This part of your mind is visible to you, and so you can use it to make deliberate and exact decisions in your daily life.

Although this part of your mind is what you can see and control, it actually only accounts for a small percentage of your ideas, thoughts, and actions. The subconscious controls the majority of your life.

In the iceberg image, the subconscious mind is depicted as the bottom of the iceberg. In a real-life iceberg, the majority of the structure exists underwater. While you might see what looks like a small iceberg on the surface, there’s likely a much larger piece below.

This represents your subconscious mind. While your subconscious is virtually unknown to you, it is continuously active and processes tons of messages and sensory information. The subconscious is what holds your memories, creativity, emotions, and body maintenance.

Think about the things your body accomplishes on a regular basis without your conscious effort. The most basic example is your breathing. We all need oxygen to survive, but none of us have to remind ourselves to inhale and exhale consciously.

Likewise, our body heals itself when we’re sick, repairs tissue from a cut, and regulates our heartbeat. None of these things are done with the help of our conscious mind.

Many experts like to think of our subconscious as a type of autopilot that simply functions without our help.

Even learned experiences could become subconscious. When you learn how to ride a bike and nail down the balance, pedaling, and steering, you don’t have to do much thinking to hop back on it in the future.

All of this is to say that the subconscious automates a lot of actions in our life and has a massive influence on our daily routine and decisions. This is why some believe you can tap into that source of unquestioned ideas and processes and embed other thoughts within your mind without you consciously knowing it or working towards it.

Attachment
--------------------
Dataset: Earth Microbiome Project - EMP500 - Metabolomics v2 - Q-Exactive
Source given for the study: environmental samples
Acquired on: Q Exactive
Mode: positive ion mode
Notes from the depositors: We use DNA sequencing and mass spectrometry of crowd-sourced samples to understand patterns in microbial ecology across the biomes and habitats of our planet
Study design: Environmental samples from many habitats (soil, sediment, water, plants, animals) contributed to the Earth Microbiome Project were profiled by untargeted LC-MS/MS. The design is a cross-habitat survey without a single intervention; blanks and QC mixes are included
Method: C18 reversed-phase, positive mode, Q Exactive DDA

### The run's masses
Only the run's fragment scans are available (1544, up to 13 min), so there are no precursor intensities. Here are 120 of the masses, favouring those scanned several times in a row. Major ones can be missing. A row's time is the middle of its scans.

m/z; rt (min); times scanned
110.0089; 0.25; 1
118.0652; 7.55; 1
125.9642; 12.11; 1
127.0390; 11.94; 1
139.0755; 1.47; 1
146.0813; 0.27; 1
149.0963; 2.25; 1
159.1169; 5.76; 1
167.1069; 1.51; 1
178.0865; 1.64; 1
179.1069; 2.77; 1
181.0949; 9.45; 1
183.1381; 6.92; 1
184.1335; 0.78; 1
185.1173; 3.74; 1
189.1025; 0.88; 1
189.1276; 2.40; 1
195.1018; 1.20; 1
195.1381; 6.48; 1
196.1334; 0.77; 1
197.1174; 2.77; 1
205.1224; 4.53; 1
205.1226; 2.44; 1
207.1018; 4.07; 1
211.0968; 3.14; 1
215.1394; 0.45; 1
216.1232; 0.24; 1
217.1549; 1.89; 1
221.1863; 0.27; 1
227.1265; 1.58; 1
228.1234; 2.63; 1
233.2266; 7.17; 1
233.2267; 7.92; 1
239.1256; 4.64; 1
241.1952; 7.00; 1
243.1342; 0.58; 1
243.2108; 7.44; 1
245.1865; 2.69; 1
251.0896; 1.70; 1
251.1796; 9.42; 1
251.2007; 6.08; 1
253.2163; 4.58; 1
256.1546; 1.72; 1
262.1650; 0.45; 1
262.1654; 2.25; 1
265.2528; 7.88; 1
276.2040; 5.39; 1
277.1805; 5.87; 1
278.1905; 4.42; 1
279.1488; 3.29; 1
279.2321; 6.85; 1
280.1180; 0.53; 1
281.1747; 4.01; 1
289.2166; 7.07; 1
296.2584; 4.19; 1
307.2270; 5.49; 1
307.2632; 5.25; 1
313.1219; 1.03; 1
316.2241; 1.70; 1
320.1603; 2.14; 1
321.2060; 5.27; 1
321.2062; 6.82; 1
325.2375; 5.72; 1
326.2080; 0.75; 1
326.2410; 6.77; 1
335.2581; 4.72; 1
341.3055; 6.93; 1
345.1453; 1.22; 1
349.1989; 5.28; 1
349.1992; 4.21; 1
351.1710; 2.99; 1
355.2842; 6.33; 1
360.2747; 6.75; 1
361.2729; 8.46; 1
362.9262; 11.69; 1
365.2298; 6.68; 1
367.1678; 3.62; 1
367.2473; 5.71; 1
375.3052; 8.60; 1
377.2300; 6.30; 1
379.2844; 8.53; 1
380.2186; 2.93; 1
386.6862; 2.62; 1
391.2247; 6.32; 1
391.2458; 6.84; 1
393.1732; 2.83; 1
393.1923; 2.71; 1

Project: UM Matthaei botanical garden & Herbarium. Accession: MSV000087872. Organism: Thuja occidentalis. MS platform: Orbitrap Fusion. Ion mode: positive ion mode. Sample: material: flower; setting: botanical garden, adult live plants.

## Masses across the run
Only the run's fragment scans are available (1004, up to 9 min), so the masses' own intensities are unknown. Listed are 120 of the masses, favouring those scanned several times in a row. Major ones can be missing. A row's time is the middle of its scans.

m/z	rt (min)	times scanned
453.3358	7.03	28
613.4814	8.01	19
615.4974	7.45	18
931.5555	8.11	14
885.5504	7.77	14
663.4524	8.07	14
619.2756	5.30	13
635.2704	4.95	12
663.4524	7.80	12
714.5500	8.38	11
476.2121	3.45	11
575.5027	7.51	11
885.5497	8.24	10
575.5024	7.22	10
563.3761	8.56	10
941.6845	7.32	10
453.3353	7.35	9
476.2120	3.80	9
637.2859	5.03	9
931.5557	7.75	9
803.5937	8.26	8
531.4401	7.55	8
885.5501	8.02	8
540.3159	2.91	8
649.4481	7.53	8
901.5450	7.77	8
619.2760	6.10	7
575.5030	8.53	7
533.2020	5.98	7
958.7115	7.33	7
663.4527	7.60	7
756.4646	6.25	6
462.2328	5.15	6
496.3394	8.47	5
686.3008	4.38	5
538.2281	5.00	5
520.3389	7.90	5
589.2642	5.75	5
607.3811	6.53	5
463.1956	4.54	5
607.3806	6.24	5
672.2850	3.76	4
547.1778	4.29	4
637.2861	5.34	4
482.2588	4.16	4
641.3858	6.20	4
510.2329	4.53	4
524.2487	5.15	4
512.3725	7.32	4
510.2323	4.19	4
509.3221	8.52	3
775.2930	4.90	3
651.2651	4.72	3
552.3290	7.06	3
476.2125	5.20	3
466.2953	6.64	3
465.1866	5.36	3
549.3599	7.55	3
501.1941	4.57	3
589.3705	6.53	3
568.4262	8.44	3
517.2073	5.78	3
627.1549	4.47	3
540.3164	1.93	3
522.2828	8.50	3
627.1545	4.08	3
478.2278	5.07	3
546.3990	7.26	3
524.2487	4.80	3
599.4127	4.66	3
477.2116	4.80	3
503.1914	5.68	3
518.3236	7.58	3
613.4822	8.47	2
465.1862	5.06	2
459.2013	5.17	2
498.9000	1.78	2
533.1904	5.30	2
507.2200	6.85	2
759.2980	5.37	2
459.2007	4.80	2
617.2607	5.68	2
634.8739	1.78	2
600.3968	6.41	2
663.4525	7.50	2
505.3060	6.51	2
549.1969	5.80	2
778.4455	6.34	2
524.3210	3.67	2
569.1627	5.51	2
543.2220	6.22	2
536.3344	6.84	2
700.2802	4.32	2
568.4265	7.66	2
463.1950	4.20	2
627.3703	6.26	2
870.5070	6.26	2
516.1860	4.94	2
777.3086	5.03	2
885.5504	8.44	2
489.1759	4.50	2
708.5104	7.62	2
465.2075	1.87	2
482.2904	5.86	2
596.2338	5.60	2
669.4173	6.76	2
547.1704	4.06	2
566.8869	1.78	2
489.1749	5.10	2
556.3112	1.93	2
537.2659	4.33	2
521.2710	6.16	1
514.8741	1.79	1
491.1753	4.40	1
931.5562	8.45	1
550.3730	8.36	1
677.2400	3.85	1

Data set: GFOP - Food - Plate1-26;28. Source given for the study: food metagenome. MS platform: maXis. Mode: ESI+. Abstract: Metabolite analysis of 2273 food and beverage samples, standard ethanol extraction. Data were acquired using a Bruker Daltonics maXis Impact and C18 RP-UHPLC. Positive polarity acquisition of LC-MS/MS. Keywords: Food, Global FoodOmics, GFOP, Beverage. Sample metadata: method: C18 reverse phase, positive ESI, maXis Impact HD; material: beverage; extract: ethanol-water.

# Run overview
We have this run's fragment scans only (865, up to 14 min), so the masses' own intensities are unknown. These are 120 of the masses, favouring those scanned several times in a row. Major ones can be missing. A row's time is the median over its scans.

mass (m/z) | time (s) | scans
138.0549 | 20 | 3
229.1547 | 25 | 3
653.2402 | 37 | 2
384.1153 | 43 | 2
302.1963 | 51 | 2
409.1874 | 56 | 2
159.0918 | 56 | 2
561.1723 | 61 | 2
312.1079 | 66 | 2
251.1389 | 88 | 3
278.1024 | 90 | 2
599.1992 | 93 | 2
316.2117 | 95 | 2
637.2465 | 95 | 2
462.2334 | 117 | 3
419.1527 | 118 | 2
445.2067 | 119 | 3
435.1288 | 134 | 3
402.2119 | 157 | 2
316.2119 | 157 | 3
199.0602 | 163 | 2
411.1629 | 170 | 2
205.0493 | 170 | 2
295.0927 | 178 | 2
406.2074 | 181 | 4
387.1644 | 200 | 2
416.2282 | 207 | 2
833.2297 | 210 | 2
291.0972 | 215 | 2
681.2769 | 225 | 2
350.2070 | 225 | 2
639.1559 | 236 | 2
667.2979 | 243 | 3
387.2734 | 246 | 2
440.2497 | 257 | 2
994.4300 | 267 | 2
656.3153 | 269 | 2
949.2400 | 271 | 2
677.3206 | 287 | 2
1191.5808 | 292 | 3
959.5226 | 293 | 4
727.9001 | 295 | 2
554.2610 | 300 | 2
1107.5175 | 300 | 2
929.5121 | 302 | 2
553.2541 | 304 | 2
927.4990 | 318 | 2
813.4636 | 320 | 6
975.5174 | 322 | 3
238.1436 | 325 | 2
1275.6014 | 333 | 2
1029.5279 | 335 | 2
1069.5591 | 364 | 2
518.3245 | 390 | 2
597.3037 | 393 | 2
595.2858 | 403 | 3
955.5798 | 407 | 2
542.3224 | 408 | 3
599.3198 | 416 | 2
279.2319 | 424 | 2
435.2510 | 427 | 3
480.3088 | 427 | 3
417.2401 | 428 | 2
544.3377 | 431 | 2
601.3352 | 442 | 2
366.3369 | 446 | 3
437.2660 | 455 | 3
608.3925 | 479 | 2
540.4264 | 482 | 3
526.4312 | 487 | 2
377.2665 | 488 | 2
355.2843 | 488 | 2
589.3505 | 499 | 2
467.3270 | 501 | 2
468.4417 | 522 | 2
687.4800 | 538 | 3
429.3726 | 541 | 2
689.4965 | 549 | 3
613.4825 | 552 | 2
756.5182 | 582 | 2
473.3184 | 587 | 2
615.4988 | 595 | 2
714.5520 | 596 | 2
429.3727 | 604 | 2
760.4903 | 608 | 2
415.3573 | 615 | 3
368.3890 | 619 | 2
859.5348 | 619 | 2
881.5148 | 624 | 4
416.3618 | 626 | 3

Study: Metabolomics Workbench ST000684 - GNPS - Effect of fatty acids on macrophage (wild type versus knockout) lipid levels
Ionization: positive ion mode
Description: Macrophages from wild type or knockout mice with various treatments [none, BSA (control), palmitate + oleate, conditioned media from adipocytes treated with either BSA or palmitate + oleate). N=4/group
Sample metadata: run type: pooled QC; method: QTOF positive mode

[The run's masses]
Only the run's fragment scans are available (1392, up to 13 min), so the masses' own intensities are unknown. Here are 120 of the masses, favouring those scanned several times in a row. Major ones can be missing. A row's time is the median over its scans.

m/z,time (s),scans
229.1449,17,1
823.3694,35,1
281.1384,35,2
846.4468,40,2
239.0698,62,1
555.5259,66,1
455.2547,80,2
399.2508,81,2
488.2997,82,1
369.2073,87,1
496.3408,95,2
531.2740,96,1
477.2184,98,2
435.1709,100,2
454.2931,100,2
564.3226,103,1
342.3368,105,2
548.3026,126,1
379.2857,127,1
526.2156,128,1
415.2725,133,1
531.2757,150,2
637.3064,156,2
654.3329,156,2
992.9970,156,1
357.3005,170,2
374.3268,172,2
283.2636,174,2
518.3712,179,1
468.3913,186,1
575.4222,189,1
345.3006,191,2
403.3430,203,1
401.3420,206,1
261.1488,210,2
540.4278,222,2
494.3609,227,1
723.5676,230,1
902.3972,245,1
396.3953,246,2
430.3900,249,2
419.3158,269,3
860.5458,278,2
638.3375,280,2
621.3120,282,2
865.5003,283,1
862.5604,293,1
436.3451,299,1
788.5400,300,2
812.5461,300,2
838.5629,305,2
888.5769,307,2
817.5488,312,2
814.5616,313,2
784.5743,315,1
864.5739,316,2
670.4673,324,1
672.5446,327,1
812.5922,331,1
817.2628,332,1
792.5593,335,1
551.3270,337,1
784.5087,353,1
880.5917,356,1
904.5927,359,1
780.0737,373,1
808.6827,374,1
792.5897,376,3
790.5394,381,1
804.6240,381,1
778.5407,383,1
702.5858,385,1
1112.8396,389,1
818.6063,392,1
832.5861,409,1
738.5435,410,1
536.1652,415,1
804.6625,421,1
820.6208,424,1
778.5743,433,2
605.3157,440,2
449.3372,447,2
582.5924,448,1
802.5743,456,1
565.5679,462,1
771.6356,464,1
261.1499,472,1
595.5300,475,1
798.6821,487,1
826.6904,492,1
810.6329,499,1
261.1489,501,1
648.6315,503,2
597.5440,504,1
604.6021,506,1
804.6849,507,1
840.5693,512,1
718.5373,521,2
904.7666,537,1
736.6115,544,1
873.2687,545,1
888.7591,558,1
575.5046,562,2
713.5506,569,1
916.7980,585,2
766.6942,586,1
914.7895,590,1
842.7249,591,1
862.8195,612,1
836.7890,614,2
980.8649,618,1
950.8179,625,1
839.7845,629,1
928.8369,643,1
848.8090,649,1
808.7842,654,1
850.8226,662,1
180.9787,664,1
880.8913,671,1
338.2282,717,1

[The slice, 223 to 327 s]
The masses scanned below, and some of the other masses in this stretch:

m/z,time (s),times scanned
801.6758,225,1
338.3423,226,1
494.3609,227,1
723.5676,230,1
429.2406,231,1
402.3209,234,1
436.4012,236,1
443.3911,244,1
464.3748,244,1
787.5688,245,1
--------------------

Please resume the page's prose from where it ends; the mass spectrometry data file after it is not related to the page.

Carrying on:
In the same way, how your subconscious is programmed, per se, is how your conscious mind is going to adapt. Because the subconscious mind doesn’t let you decide right from wrong, whatever has been embedded in it is going to affect your conscious mind automatically.

So, enter in several positive subliminal messages about popcorn, and the idea here is that you will automatically think of popcorn as a positive thing.

But Does it Really Work?

The answer to this question is a little iffy and, therefore, difficult to answer. Although specific experiments and statements have alerted individuals to the idea and possibility of subliminal messaging in the past, very few advertising professionals have used it.

At least, not many have come out and directly admitted that they have.

There have been several TV networks and ad agencies who conducted extensive research on the idea, but unlike some of the other experiments we talked about earlier, their results were not as positive.